2. The provisions of this Constitution referring to the Emperor in Council shall be construed as referring to the Emperor acting with the advice of the Federal Executive Council.
  3. The Emperor may appoint officers to administer such Ministries of State of the Union as the Emperor in Council may establish.

    Such officers shall hold office during the pleasure of the Emperor. They shall be members of the Federal Executive Council, and shall be the Emperor's Ministers of State.

    No Minister of State shall hold office for a longer period than three months unless he is or becomes a senator or a member of the House of Representatives.

  4. Until the Congress otherwise provides, the Ministers of State shall not exceed eleven in number, and shall hold such offices as the Congress prescribes, or, in the absence of provision, as the Emperor directs.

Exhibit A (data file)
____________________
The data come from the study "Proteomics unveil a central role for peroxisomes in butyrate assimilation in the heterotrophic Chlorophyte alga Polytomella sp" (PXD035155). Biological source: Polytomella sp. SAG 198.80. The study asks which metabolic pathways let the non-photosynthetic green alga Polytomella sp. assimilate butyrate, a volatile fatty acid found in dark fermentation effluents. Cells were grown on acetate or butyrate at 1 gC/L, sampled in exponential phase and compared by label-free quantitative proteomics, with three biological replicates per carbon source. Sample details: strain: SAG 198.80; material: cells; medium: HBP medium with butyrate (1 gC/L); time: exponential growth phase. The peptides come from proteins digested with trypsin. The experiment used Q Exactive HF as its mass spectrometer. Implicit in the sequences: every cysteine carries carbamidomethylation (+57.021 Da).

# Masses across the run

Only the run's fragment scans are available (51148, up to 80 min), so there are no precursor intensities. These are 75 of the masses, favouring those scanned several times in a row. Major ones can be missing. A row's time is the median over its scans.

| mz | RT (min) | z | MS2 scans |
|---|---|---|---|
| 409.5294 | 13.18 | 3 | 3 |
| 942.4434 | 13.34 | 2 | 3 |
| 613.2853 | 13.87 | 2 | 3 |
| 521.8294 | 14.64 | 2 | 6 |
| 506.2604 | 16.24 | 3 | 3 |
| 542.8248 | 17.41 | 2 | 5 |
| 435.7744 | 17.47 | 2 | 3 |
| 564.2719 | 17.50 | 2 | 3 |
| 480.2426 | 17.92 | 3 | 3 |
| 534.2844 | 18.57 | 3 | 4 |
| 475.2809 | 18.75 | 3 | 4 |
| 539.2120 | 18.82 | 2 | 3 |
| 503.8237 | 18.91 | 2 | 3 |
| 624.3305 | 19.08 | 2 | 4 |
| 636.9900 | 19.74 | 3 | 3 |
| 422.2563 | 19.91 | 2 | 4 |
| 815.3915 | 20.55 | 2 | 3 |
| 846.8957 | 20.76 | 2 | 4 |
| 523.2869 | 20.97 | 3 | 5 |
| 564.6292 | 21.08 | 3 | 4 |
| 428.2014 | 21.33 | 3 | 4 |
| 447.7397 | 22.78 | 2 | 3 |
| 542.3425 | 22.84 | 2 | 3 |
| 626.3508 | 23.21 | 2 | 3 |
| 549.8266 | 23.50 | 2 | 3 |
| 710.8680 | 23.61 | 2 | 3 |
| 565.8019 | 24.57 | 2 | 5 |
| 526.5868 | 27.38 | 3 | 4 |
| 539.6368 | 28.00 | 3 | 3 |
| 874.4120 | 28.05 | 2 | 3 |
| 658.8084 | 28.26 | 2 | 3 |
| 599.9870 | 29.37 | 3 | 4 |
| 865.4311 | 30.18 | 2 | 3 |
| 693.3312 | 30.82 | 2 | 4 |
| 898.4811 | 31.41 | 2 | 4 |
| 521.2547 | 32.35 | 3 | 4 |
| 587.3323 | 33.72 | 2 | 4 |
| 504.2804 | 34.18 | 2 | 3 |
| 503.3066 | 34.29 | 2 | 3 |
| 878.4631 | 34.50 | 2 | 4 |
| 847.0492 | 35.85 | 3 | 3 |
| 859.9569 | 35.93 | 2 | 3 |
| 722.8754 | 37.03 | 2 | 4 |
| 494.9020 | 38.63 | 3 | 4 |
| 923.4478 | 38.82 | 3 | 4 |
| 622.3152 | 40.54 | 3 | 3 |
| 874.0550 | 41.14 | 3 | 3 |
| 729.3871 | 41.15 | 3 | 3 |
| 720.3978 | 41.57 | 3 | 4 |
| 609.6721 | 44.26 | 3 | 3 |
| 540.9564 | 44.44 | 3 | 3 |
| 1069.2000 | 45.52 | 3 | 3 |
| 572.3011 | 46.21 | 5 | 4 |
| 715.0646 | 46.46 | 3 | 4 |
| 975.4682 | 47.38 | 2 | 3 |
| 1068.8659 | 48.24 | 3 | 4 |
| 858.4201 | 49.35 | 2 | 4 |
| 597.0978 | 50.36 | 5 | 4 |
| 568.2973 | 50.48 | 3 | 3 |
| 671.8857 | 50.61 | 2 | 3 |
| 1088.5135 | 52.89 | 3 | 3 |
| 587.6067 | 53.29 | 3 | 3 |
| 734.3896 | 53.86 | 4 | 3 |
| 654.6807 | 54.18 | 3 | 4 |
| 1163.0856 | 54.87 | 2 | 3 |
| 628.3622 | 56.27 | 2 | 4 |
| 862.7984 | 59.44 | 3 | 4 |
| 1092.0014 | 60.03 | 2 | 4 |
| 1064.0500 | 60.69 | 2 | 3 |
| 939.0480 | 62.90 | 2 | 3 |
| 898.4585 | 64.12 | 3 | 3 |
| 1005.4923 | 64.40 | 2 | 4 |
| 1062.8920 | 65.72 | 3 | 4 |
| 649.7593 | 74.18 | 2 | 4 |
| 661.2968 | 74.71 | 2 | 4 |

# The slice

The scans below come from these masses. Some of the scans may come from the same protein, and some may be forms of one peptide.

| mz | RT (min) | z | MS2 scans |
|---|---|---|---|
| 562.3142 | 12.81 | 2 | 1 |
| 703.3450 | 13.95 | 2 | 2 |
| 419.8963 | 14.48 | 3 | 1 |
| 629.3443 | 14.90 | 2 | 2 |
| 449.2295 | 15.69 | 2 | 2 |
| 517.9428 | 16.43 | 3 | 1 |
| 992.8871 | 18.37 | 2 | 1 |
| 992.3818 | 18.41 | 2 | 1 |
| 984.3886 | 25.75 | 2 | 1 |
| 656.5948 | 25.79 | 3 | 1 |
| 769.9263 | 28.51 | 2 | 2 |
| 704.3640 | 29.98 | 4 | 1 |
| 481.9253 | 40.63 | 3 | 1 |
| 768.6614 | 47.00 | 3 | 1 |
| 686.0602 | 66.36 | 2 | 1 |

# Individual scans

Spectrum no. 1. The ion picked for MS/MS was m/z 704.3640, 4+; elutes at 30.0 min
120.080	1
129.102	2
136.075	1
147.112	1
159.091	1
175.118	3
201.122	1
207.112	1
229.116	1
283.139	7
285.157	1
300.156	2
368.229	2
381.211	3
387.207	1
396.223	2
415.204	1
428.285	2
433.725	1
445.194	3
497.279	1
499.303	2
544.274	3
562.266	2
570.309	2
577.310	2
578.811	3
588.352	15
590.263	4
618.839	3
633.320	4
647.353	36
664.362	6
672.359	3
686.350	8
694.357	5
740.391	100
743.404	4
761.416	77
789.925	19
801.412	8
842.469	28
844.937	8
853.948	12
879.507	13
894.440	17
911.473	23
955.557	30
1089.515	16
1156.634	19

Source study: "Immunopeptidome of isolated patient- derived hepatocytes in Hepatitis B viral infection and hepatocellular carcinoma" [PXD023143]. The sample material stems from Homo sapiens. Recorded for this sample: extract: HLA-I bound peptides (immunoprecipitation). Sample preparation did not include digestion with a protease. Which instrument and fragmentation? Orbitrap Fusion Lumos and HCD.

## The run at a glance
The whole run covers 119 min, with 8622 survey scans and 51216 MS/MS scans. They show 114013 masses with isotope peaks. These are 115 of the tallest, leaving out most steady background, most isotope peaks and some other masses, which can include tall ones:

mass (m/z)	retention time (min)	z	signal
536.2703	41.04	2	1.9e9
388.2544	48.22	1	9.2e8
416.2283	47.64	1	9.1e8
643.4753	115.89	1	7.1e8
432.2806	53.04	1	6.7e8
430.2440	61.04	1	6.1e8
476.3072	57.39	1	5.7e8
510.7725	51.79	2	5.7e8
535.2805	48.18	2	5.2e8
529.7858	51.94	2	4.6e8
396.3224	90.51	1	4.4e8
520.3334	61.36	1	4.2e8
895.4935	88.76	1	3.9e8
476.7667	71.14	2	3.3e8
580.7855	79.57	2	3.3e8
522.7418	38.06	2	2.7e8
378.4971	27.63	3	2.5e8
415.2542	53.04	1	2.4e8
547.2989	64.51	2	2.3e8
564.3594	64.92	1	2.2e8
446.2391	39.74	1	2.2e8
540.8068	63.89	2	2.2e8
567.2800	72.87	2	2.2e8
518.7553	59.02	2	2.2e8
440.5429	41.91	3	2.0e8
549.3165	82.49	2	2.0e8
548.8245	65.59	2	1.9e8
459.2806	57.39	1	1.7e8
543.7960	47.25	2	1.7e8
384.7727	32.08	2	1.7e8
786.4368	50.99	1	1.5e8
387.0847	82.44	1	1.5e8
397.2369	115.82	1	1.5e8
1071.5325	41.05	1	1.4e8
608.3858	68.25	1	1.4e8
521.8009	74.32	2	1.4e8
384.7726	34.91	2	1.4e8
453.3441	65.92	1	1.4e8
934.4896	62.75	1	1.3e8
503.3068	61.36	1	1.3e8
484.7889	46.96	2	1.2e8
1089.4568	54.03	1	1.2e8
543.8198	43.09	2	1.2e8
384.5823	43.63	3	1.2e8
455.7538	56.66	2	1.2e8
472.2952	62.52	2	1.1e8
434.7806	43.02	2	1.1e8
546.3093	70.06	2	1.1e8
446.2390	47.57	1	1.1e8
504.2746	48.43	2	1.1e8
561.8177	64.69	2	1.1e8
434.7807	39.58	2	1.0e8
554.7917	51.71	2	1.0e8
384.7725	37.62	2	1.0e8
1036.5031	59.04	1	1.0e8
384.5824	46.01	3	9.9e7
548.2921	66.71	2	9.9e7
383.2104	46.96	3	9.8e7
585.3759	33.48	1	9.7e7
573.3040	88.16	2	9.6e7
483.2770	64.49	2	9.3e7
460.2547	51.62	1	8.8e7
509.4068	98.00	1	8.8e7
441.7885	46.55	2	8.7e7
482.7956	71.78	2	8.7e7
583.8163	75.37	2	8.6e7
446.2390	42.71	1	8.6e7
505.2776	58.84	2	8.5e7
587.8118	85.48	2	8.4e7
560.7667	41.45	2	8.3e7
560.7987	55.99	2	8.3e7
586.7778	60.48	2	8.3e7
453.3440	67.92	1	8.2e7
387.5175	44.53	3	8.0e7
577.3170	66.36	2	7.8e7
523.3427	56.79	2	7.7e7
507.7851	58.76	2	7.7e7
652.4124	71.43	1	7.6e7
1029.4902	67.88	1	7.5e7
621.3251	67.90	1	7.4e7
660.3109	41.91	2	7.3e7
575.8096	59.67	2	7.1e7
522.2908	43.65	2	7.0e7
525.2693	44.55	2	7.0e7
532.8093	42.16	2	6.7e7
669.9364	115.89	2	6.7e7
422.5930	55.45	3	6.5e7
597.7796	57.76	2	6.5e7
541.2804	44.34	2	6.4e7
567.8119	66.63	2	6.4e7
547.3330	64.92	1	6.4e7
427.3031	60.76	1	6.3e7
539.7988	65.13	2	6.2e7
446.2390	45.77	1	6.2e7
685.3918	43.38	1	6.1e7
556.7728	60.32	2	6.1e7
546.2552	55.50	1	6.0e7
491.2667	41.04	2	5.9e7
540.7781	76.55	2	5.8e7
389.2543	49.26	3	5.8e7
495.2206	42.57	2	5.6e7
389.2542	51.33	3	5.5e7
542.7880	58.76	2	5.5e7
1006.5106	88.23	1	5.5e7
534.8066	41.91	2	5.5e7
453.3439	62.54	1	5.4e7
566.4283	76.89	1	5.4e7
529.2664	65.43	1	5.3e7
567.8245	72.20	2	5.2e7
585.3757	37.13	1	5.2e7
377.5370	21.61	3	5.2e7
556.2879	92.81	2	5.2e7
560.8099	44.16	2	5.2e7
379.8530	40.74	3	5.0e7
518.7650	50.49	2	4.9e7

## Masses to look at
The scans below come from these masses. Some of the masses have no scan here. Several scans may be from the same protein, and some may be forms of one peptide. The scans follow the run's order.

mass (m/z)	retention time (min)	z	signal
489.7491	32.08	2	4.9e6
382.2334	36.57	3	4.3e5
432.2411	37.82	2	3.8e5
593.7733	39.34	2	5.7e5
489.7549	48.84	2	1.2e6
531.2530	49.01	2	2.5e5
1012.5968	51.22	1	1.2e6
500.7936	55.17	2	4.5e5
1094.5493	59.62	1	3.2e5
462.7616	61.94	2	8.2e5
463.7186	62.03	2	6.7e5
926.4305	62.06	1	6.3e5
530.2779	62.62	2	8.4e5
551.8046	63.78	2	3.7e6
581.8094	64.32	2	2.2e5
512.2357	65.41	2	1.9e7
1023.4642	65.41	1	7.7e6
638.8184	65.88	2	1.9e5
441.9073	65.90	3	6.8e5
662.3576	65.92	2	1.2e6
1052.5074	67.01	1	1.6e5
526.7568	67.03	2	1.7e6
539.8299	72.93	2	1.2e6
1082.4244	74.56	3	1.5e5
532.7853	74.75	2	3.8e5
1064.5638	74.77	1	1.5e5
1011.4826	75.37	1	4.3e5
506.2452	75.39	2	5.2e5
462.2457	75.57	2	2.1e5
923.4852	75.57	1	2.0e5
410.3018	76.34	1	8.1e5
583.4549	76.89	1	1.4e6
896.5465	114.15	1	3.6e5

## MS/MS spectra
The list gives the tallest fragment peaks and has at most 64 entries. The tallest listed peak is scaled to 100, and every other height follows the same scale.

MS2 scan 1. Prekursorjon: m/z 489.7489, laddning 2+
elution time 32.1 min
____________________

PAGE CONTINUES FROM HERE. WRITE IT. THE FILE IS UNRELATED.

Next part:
5. There shall be payable to the Emperor, out of the Treasury of the Union, for the salaries of the Ministers of State, an annual sum which, until the Congress otherwise provides, shall not exceed twelve thousand pounds a year.
  6. Until the Congress otherwise provides, the appointment and removal of all other officers of the Executive Government of the Union shall be vested in the Emperor in Council, unless the appointment is delegated by the Emperor in Council or by a law of the Union to some other authority.
  7. The command in chief of the naval and military forces of the Union is vested in the Emperor.
  8. From time to time, the Governors appointed by the Emperor to represent him in the numerous States of the Union may be convened by the Emperor for the purposes of national coordination of viceregal activities.

Section 3

  1. In case of the removal of the Emperor from office, or of his death, resignation, or inability to discharge the powers and duties of said office, the same shall devolve on their Heir to the Throne, or, if the heir is a minor or himself incapacitated, the first adult in the Line of Succession in the capacity of Regent, until the disability be removed, or the heir shall accede.